Mmmm, what a delicious combination of cinematic ingredients! Add beautiful actors, stunningly rich production design, transcendent cinematography, glittering 1930s costumes, deceit, betrayal, love, lust, and trained animals, mix them up in an enormous circus tent, and voila! You have Francis Lawrence’s twisted little joy ride of a behind-the-big-top drama, Water For Elephants, the story of a young man beginning an unexpected, after college life.
The film begins in the somewhat cliché tradition of The Notebook and The Green Mile, but introducing us to the much aged Jocob Jankowski, (Hal Holbrook) standing in a circus parking lot long after hours. At first glance, it seems the old man may have lost a few screws over the years. As the circus’ owner, played by Paul Schneider, prods him with questions however, he soon finds that not only is the old man lucid, he has quite a story to tell, namely, the great tale of one of the greatest circus disasters in history.
Ordinarily, an introduction like this would have immediately turned me off due to it’s innate here-we-go-again quality. There is something different about this film though: the almost surreal picture quality, the sincerity with which the opening scene is directed and performed, and the few juicy dialogue lines of intrigue, excited me enough to kick off my shoes, curl up in my seat, and settle in for the two hour escape.
And what an escape it is. Nearly every single scene is richly layered with action, meaning, and a host of scenic elements for your eyes to dart to. In addition, the wide landscape scenes are grand enough to take your breath away, and it isn’t just because they are beautiful. Barreling down the tracks on a steaming locomotive beneath the vast, moon lit night sky was the perfect illustration of the feeling of a life beginning and the excitement for the journey ahead. Such is the journey of young Jacob, played by Robert Pattinson.
To tell you the truth, I really didn’t know what to expect from Hollywood’s dashing young starlet. Not to demean vampires in any way, but the artistic burden of playing a stoic, sexy, sparkling, member of the undeads has always seemed about as heavy as a few cloves of garlic. How would Mr. Pattinson fair when presented with a three dimensional, layered character who has suffered real pain, while experiencing love for the first time? Well, ladies and gentleman, I must say, I was thrilled to discover that our once pretty little blood sucker packs enough talent behind that chiseled face to truly become one of our next leading men. And thank goodness for him, or he would have been blown out of the water by the dynamic Christoph Waltz.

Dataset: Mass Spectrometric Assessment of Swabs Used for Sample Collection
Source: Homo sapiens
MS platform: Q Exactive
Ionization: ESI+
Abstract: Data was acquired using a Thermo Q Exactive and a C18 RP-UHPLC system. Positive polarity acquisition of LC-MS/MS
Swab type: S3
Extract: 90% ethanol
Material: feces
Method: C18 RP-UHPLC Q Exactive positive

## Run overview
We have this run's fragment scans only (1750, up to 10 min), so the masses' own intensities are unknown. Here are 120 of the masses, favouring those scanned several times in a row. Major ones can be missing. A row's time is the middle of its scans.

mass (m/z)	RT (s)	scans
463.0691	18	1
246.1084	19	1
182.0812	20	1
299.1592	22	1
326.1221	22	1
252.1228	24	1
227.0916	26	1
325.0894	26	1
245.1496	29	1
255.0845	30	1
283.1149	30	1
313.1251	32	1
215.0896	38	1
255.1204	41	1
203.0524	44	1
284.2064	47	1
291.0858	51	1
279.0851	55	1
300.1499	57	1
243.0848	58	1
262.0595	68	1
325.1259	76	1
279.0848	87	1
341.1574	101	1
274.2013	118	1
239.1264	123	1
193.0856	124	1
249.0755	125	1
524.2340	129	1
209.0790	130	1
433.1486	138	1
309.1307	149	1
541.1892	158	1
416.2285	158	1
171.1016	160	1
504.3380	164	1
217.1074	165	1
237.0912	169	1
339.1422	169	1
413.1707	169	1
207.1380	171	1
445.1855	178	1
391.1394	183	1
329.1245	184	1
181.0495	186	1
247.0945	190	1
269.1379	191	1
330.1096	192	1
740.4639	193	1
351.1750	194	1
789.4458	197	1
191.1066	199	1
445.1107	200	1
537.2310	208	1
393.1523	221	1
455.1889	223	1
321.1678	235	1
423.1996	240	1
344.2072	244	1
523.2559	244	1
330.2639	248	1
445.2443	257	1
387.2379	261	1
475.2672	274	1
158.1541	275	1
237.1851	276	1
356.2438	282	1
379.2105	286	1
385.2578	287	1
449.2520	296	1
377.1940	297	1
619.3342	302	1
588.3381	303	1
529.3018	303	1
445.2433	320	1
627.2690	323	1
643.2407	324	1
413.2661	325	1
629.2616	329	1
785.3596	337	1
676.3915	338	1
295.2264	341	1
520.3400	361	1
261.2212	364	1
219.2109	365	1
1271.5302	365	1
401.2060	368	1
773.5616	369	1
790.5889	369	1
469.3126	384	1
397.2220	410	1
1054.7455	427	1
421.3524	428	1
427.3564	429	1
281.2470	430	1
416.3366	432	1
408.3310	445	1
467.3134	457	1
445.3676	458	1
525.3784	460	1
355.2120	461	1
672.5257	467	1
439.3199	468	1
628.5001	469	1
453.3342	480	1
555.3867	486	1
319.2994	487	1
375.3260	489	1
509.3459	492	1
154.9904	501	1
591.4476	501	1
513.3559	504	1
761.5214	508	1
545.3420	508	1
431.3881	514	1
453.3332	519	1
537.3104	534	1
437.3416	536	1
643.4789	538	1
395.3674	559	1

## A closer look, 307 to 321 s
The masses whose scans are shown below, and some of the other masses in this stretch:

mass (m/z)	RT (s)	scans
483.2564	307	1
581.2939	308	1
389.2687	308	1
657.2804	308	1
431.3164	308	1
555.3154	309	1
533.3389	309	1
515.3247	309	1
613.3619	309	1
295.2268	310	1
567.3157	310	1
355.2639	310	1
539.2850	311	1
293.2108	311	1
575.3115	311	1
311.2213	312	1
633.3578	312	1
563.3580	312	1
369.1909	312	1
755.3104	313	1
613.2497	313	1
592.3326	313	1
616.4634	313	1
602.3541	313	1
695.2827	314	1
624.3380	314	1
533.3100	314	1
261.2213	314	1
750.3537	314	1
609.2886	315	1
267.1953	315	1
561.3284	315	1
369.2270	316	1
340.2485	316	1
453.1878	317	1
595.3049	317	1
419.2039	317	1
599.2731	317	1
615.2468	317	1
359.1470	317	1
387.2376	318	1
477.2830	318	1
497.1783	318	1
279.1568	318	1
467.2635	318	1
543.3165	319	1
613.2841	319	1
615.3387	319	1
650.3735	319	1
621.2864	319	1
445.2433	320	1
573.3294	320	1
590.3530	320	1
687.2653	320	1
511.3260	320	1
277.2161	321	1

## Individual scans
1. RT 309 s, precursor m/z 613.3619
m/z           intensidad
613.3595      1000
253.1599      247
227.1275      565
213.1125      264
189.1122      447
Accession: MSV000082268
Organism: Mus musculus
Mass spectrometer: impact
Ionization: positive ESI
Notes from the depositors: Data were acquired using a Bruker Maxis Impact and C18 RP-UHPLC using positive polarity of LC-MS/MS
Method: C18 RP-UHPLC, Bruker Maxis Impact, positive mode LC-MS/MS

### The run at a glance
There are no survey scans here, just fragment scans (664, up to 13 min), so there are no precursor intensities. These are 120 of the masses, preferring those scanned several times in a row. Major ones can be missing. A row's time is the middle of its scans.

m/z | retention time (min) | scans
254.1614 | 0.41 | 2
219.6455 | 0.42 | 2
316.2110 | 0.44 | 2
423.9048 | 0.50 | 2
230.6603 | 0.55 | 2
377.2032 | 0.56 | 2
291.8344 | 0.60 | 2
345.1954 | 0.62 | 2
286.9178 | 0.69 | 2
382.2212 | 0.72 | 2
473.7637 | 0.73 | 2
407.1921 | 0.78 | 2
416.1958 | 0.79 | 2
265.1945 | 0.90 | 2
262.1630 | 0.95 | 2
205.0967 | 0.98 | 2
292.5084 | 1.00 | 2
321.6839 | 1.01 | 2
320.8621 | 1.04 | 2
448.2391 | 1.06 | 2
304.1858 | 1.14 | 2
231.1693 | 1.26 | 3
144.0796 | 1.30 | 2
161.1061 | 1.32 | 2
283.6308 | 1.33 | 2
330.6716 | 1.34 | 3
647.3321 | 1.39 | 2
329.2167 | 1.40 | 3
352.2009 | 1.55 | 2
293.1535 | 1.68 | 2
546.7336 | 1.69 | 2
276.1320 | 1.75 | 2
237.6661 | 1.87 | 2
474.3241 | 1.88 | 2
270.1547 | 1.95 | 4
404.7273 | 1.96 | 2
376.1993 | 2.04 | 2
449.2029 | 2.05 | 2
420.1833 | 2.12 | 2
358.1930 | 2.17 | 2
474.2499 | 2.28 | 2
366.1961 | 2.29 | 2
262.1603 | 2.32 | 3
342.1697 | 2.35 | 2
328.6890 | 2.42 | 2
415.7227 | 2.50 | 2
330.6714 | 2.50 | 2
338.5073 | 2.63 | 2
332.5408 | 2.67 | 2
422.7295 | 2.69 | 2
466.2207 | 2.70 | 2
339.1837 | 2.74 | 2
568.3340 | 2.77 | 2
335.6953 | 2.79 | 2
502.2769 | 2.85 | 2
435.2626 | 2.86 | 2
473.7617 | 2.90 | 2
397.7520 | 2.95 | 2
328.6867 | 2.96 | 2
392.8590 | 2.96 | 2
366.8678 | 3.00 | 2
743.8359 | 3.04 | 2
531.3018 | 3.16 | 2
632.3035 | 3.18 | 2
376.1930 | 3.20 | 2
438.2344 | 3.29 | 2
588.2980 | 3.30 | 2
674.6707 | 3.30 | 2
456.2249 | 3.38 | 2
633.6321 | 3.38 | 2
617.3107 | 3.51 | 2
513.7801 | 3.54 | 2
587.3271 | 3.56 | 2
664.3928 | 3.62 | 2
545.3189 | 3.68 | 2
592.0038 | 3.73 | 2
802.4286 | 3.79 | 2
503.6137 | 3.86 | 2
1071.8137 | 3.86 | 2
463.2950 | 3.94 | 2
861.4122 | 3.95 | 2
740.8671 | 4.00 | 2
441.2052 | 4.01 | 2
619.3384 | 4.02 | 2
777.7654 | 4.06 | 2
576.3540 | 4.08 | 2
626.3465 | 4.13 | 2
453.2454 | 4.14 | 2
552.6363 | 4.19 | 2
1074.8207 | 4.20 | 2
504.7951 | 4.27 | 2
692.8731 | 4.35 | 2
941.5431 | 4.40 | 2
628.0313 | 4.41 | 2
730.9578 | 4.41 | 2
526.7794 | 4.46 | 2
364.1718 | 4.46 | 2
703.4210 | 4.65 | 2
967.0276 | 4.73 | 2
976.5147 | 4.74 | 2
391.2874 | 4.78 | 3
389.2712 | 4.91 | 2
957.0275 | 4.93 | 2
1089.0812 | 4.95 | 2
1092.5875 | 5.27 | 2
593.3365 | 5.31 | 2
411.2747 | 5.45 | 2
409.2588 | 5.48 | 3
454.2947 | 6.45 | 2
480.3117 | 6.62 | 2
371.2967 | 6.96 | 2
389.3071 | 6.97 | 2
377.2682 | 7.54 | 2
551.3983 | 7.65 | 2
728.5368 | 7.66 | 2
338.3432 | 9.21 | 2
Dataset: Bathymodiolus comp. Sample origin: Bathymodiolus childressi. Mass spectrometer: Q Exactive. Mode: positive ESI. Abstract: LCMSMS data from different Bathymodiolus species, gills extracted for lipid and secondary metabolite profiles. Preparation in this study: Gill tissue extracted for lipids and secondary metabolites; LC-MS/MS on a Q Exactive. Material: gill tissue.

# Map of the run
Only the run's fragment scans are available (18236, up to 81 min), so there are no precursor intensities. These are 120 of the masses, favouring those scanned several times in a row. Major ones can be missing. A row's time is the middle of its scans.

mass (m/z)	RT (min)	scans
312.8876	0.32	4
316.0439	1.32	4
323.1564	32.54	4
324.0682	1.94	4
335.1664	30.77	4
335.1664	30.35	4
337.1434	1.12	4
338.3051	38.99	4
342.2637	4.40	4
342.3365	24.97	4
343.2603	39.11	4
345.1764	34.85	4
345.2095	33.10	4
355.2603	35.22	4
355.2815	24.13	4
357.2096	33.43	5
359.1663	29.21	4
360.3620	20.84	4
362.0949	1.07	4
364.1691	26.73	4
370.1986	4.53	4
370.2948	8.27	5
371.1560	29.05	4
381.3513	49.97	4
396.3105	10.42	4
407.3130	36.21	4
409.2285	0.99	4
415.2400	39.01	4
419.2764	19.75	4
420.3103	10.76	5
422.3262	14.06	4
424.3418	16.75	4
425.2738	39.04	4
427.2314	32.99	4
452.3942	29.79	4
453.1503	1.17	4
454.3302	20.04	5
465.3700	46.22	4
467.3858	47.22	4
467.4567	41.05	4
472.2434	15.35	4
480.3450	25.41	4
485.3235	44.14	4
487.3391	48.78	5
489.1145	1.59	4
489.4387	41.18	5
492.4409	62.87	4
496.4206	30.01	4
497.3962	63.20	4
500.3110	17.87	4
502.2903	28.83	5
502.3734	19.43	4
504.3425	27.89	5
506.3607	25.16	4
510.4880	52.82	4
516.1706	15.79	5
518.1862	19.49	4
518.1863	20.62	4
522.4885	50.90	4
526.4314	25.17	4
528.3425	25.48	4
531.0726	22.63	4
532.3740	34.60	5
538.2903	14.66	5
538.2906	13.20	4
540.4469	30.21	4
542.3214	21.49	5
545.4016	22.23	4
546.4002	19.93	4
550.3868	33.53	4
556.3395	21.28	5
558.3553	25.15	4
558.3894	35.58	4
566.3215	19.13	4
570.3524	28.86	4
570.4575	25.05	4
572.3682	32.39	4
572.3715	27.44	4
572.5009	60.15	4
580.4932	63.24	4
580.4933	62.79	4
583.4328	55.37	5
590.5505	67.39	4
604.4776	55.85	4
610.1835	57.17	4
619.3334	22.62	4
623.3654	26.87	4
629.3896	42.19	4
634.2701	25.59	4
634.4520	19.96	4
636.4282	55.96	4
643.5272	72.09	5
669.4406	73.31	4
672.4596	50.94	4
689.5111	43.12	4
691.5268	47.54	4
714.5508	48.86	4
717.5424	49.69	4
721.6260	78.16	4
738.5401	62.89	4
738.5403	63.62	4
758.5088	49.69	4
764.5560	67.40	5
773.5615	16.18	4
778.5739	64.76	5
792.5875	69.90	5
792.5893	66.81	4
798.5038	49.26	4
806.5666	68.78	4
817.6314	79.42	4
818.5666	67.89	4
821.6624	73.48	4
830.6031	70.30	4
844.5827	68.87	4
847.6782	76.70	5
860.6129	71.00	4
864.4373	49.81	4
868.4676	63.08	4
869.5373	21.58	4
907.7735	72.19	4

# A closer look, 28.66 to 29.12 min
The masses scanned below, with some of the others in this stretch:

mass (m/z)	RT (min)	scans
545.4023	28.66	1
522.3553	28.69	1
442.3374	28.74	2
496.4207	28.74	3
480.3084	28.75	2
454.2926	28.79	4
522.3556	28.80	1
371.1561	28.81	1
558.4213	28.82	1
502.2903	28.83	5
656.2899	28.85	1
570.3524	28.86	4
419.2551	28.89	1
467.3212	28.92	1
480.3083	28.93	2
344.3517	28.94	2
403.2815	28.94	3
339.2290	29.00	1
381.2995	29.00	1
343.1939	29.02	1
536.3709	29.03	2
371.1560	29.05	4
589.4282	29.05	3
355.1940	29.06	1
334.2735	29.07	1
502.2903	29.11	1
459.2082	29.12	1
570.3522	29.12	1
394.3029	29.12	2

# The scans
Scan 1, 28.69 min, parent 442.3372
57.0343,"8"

Waltz plays the tyrannical owner of the Benzini Brother’s traveling circus, August, who is a brutal as he is charming. What makes this character so frightening is that Waltz avoided the easy choice to make this man purely evil. By craftily layering the internal conflict, Waltz constructs a villain with the powerful combination of empathy and unpredictability. You don’t know whether this man is going to kiss you or kill you, and it works.
The one major problem with this film, most unfortunately, is the picturesque, elephant riding, ingénue, and Hollywood veteran… ring, ring! It’s Reese Witherspoon. That’s right folks, she phoned it in. The performance’s impact on the film is almost tragic. She returns Pattinson’s infatuation with boredom, and Waltz’s intimidation with half-hearted discomfort, making one wonder if she can ever return from the land of the half-wit romantic comedy.
That said, the film is not a wash because of her. If you do decide to make Water For Elephants your movie of choice for a night out, know that it is fairly easy to ignore Ms. Witherspoon and focus on all of the intricate production design surrounding her.